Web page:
A race is under way to unlock one of the world’s biggest untapped sources of clean energy—the ocean—with China emerging as an important testing ground. (Wall Street Journal)
Use our resources to better understand tidal energy.
- Look at our MapMaker Interactive displaying use of solar, tidal, and wave energy. Why do you think these diverse energy sources are grouped together?
- Solar, tidal, and wave energy are the smallest proportion of the alternative energy market. According to our media spotlight, less than 1% of all renewable energy comes from these three sources combined.
- Why do you think a Western business news service like the Wall Street Journal (WSJ) is interested in China’s tidal energy investments?
- Commercial-scale tidal power requires an enormous economic investment. The WSJ article mentions half a dozen Western companies involved in tidal power technology. (The red and green lozenges display publicly traded companies’ current stock information.) Many of these firms are eager to enter the lucrative Chinese market, including American engineering giant Lockheed Martin.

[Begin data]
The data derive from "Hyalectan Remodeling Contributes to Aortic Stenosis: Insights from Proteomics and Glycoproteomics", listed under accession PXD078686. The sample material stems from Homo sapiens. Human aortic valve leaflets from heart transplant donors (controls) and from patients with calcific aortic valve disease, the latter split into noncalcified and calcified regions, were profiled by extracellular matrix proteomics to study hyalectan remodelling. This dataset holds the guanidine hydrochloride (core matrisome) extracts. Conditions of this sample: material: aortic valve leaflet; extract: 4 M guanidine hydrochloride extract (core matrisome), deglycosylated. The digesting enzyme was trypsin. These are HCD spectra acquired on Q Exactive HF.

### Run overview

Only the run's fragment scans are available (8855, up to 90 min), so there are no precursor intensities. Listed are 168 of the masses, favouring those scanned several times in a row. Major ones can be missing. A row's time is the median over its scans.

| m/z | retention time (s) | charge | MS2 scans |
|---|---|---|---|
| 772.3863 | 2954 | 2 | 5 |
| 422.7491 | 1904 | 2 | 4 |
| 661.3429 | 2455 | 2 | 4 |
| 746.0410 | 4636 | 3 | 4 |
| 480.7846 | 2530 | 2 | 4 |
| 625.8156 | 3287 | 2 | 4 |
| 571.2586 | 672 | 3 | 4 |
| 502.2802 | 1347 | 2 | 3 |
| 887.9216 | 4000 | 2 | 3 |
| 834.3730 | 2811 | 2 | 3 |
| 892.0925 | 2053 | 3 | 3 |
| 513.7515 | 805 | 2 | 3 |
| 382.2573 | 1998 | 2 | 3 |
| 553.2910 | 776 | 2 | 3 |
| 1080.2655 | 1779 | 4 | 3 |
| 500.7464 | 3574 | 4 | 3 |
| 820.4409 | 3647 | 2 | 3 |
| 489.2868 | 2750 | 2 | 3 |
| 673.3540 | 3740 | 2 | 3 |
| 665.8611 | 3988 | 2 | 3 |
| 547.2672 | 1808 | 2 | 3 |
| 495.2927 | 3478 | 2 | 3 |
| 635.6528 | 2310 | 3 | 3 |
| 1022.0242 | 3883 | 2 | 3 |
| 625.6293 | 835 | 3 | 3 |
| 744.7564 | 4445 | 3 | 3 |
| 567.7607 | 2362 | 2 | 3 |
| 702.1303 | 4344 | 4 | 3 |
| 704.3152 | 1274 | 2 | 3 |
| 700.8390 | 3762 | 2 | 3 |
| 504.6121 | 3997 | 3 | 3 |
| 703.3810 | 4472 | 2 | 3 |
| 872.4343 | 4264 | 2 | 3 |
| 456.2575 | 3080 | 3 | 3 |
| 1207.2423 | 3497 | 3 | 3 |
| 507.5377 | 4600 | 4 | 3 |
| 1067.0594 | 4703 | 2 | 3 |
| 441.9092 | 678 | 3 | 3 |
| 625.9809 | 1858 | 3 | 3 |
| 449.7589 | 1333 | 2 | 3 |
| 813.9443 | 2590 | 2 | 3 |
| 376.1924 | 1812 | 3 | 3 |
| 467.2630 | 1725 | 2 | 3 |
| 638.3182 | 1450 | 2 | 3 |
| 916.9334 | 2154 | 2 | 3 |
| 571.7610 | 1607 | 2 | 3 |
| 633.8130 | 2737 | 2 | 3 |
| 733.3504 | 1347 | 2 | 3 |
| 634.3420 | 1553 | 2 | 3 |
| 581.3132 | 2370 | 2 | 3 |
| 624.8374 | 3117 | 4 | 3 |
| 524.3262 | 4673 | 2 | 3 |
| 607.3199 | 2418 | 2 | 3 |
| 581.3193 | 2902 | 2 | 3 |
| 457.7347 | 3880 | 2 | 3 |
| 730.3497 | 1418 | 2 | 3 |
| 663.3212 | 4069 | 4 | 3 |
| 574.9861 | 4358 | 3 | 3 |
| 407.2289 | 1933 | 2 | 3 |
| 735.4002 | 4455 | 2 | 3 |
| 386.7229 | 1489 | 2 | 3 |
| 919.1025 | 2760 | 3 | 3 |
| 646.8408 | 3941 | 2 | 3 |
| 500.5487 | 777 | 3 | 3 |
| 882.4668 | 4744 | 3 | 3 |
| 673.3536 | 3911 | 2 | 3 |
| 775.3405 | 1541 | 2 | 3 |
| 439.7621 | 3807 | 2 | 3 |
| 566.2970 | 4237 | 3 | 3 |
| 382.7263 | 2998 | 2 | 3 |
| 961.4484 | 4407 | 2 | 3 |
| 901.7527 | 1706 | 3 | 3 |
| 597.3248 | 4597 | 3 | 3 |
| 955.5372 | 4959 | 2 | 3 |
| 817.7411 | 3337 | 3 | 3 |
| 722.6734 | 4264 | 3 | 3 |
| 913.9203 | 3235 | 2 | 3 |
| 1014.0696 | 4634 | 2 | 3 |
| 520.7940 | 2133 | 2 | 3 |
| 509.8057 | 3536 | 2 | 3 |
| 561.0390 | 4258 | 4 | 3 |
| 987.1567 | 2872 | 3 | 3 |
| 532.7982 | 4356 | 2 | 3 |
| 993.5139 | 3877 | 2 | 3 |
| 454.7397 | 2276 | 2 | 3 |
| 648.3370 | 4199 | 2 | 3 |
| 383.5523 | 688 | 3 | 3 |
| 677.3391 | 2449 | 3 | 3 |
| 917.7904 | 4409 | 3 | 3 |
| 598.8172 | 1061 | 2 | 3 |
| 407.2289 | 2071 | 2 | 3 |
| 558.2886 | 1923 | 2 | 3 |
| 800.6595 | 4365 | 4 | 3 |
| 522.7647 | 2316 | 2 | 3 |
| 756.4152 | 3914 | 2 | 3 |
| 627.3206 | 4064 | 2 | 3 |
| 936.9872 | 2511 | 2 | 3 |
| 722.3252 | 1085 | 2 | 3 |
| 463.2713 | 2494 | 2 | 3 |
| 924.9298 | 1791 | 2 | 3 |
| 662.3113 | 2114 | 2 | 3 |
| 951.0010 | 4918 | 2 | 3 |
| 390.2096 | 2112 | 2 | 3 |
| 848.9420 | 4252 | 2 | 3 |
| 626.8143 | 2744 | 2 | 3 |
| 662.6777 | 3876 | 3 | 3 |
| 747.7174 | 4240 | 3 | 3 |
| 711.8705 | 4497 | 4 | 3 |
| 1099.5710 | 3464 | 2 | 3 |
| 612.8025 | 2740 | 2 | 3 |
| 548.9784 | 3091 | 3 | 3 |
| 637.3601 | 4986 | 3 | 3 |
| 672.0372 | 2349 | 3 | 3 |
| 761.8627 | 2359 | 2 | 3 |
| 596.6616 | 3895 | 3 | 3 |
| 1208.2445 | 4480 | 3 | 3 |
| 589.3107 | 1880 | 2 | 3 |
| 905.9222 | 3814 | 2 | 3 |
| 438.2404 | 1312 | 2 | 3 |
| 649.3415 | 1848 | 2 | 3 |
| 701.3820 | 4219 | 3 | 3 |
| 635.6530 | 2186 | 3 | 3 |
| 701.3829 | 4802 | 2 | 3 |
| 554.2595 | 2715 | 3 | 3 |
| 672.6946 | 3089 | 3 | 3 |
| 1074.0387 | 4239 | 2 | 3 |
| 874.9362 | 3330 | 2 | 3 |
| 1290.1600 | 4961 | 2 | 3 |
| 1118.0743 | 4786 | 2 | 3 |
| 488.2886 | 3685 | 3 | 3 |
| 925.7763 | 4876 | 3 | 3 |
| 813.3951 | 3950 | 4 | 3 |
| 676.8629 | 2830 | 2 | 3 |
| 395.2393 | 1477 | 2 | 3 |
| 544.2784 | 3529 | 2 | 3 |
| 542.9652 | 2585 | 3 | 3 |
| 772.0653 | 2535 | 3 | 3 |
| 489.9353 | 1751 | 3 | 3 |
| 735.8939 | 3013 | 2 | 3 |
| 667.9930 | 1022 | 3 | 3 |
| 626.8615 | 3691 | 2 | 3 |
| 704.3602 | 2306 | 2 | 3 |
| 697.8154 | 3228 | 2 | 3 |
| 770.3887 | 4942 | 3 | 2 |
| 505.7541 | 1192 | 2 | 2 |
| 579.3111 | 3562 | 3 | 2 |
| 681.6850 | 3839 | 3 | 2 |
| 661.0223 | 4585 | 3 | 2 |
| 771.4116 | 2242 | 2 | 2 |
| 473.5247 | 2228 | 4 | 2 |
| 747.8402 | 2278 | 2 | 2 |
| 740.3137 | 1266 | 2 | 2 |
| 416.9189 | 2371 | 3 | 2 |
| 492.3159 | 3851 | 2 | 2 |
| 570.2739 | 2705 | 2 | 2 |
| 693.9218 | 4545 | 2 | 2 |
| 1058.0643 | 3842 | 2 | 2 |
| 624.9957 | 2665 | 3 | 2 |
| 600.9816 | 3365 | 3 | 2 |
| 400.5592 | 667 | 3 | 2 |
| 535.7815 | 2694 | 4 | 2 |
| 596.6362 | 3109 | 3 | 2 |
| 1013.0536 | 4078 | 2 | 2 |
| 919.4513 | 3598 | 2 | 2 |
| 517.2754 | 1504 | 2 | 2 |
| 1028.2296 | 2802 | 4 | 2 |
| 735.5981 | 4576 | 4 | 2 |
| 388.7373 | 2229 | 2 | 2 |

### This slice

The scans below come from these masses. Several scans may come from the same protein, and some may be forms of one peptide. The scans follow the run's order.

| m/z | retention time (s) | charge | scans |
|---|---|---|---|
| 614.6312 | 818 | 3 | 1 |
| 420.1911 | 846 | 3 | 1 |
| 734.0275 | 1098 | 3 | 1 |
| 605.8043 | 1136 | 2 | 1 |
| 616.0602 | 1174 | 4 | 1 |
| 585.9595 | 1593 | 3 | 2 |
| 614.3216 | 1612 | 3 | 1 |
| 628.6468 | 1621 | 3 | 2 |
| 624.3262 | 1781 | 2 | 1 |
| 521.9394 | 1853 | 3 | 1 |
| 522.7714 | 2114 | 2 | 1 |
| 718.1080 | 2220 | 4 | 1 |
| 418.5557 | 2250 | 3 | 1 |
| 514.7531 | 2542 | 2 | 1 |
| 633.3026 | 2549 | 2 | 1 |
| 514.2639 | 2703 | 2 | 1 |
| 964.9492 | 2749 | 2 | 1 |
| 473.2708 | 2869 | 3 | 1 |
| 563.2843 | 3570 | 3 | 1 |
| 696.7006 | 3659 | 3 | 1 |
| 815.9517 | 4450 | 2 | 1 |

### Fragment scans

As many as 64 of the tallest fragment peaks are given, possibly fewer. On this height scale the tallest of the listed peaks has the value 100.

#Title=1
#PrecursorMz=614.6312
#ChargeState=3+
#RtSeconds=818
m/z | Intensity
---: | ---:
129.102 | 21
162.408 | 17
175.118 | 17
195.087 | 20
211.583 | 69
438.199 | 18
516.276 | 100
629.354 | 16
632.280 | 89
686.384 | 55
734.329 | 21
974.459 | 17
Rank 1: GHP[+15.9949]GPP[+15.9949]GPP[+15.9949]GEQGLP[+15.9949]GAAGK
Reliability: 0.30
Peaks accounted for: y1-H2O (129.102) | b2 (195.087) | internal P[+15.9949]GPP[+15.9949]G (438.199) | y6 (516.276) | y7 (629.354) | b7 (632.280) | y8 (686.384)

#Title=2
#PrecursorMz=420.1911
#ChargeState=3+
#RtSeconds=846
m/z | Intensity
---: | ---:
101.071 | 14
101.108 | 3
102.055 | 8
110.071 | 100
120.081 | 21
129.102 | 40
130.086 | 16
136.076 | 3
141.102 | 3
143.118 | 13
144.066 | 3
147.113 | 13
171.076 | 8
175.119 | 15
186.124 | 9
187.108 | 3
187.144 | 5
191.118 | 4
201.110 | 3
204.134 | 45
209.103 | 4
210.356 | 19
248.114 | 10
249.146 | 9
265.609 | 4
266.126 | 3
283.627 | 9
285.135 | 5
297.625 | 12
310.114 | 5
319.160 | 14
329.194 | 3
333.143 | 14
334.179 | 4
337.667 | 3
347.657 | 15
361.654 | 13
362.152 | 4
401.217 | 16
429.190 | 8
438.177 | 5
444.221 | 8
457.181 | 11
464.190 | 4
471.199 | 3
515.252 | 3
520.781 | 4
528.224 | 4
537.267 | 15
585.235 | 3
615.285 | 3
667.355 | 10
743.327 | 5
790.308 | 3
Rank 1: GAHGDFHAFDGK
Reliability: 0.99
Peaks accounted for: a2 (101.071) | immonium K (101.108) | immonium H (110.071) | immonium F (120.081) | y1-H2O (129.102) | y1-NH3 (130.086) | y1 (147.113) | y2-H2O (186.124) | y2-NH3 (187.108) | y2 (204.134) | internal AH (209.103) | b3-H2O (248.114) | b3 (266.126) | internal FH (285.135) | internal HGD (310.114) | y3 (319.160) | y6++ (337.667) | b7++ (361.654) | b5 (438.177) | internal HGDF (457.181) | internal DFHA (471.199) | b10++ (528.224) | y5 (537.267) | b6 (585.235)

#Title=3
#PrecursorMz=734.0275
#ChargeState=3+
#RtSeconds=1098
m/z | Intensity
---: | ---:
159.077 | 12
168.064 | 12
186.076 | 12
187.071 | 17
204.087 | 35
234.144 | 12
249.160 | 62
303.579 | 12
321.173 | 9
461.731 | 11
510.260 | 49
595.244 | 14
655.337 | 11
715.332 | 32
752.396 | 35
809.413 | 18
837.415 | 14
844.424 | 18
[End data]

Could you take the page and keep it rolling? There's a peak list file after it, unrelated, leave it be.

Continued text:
- Read the Wall Street Journal article and our short encyclopedic entry on tidal energy. What are some elements necessary for a region to establish tidal power facilities?
- large and predictable tidal range (tidal range is the difference between high tide and low tide)
- sophisticated engineering technology (to plan, design, implement, and maintain different tidal power structures suited to a region’s undersea landscape and weather conditions)
- money—tidal energy is still a very expensive source of electricity
- Take a look at our MapMaker Interactive layer on solar, tidal, and wave energy generation. Considering the elements necessary for tidal power facilities, what nations do you think might be good candidates to expand their tidal energy portfolio?
- Look for politically stable, industrialized nations with long coastlines—Australia, China, India, Mexico, the United Kingdom, South Africa, U.S., Canada, Japan, the Koreas, countries in Scandinavia . . .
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